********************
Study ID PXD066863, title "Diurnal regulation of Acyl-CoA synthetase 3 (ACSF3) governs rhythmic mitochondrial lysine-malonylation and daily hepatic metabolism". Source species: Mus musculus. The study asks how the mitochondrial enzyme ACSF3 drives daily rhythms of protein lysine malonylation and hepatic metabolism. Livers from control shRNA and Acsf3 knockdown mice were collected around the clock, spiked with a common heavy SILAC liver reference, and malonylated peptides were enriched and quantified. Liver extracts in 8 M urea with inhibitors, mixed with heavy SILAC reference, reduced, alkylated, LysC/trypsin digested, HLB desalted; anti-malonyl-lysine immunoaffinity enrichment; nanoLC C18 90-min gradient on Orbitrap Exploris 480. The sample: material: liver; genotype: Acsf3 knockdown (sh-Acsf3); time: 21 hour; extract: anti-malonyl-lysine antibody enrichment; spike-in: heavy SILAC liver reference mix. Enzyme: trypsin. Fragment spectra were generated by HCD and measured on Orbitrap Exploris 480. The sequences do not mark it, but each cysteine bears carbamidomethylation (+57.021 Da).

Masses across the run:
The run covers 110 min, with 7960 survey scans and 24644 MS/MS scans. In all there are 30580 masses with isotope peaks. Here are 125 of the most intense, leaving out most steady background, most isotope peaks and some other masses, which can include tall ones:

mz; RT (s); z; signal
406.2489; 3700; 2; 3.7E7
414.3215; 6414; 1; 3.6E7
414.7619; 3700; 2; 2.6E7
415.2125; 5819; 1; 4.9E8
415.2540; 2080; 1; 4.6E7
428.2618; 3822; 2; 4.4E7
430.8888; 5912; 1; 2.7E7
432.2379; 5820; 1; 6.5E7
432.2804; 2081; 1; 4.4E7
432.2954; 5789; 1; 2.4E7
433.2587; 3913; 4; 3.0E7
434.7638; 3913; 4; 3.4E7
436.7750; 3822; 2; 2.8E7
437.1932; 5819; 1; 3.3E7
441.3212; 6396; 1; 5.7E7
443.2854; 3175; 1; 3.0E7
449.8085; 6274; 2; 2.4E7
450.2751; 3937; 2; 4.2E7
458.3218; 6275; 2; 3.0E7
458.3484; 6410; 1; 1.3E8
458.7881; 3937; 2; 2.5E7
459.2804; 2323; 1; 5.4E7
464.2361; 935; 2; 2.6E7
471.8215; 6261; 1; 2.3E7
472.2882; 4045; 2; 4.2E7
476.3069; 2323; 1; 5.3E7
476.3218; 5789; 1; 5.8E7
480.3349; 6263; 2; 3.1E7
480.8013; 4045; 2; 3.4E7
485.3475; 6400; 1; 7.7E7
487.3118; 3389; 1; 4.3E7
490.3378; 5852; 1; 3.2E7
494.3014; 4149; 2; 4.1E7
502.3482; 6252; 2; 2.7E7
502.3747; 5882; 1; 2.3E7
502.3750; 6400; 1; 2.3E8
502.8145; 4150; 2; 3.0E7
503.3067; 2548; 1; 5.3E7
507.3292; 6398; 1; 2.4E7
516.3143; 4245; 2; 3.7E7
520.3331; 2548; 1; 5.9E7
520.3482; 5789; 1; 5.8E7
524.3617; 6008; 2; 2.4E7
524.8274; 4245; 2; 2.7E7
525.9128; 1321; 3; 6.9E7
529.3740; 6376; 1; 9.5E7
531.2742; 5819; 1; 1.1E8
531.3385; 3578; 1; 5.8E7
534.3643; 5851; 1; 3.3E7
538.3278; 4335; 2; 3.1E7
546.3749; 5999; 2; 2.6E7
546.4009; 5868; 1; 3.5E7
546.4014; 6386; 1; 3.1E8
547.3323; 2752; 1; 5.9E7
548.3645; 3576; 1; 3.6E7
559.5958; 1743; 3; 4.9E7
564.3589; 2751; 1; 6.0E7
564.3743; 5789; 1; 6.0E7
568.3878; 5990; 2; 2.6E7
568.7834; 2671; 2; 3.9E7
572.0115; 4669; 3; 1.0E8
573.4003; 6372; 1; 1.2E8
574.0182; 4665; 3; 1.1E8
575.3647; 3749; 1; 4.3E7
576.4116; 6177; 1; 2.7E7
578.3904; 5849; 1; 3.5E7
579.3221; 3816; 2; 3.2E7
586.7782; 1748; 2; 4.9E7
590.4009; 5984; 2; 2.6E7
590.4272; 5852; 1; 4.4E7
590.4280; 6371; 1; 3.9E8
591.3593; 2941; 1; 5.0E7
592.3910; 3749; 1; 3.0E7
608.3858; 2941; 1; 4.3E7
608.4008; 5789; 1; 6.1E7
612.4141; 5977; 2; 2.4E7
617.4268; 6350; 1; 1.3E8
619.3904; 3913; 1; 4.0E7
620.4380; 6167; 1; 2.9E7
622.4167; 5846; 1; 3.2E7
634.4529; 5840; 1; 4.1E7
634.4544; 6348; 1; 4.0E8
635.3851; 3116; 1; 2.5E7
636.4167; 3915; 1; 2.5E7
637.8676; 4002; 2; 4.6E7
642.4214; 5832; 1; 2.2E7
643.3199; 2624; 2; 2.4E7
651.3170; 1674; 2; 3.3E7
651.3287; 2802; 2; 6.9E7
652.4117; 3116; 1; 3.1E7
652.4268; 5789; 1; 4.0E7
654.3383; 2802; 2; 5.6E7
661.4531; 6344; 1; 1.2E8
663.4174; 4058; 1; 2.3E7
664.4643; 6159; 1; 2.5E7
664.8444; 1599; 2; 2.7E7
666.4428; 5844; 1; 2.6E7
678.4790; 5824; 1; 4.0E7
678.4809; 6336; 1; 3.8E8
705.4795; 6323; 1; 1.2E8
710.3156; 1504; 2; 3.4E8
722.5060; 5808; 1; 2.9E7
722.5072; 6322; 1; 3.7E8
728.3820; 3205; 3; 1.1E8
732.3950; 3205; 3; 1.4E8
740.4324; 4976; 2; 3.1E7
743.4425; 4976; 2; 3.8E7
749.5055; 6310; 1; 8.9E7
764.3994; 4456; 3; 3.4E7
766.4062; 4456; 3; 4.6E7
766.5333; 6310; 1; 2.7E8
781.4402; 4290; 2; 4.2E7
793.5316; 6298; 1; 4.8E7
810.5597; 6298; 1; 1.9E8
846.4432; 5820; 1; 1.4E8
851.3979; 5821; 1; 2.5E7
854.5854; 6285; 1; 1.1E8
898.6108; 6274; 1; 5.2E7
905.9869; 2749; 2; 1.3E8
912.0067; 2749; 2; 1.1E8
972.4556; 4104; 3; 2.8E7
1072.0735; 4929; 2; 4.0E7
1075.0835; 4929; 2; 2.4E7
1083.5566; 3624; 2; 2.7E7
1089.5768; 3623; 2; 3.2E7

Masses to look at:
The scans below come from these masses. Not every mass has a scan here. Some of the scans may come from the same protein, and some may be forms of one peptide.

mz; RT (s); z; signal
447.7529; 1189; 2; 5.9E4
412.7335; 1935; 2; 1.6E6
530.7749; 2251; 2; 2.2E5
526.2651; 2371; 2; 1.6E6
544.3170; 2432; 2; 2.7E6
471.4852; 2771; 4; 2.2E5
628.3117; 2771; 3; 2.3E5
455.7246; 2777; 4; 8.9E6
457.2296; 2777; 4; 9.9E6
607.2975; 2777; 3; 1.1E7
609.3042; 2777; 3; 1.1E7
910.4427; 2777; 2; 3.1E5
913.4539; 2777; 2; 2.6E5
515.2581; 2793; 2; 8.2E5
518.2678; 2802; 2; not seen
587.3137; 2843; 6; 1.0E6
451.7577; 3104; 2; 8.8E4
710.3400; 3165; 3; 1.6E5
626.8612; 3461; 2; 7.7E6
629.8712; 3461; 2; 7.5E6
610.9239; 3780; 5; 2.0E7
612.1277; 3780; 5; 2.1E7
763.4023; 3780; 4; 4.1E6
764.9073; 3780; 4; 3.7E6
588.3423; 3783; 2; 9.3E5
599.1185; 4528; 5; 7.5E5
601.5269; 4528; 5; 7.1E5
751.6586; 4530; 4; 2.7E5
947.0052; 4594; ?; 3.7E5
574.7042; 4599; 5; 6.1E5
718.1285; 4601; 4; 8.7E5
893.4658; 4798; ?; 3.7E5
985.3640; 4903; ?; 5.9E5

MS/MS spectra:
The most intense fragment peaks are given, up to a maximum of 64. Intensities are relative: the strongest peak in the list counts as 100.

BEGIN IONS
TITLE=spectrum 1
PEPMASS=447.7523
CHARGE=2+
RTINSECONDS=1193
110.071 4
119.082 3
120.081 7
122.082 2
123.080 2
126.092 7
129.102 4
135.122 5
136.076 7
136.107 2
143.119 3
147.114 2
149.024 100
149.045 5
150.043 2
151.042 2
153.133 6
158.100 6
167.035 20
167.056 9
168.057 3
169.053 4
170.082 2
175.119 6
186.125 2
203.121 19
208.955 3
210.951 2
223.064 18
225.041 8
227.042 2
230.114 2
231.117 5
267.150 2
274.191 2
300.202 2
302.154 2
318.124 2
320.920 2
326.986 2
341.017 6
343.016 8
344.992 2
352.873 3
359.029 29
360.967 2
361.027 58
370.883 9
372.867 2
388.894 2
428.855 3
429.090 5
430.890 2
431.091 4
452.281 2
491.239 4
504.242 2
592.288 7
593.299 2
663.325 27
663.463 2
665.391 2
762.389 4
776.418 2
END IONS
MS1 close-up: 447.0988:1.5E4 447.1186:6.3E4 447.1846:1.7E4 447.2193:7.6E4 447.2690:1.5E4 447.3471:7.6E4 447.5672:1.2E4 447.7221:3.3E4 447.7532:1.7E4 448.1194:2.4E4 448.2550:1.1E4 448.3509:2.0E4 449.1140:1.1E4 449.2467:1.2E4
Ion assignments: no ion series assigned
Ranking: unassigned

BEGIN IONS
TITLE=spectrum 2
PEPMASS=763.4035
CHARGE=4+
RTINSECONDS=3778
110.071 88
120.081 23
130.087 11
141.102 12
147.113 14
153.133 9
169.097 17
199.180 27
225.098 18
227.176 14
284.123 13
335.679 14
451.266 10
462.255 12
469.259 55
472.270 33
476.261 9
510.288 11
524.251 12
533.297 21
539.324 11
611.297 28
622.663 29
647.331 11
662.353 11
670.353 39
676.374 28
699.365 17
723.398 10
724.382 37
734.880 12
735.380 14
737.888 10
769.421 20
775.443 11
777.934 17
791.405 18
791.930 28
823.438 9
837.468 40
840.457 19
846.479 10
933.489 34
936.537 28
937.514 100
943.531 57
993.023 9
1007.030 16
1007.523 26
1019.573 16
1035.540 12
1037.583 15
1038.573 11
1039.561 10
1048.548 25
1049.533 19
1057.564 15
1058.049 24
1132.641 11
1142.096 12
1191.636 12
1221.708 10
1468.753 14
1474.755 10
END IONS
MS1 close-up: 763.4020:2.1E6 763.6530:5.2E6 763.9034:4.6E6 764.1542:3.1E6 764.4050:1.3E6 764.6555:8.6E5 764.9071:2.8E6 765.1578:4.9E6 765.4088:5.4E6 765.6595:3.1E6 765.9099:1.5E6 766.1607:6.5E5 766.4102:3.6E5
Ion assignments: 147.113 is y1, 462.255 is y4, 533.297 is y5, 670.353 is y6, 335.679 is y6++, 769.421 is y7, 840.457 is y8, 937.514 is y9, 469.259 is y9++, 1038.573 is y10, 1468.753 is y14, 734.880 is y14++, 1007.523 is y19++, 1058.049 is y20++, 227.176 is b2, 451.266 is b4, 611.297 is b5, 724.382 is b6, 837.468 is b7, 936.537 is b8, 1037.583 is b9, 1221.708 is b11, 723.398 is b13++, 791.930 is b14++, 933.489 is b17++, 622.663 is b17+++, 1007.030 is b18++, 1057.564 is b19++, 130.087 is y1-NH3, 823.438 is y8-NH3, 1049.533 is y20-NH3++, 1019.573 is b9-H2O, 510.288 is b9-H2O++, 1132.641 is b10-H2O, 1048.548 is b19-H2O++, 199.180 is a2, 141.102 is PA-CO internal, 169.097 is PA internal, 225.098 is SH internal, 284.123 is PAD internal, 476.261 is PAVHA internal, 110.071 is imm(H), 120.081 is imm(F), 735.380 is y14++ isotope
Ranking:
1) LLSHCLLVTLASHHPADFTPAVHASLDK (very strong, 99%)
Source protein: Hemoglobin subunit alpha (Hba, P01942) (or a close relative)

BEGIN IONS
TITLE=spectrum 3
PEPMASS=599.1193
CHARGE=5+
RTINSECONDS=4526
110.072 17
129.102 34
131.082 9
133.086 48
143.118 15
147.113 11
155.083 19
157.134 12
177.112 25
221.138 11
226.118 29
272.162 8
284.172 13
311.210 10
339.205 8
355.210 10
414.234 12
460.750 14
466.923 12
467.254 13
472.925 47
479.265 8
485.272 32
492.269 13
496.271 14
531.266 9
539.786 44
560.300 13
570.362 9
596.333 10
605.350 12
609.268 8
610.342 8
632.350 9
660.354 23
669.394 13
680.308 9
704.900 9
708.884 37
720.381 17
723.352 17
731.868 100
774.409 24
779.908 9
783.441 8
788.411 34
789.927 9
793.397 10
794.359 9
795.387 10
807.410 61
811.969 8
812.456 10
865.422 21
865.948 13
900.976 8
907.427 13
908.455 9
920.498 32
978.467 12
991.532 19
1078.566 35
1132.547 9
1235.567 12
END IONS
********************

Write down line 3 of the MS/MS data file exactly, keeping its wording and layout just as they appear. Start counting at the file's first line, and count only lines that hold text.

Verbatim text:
The run covers 110 min, with 7960 survey scans and 24644 MS/MS scans. In all there are 30580 masses with isotope peaks. Here are 125 of the most intense, leaving out most steady background, most isotope peaks and some other masses, which can include tall ones: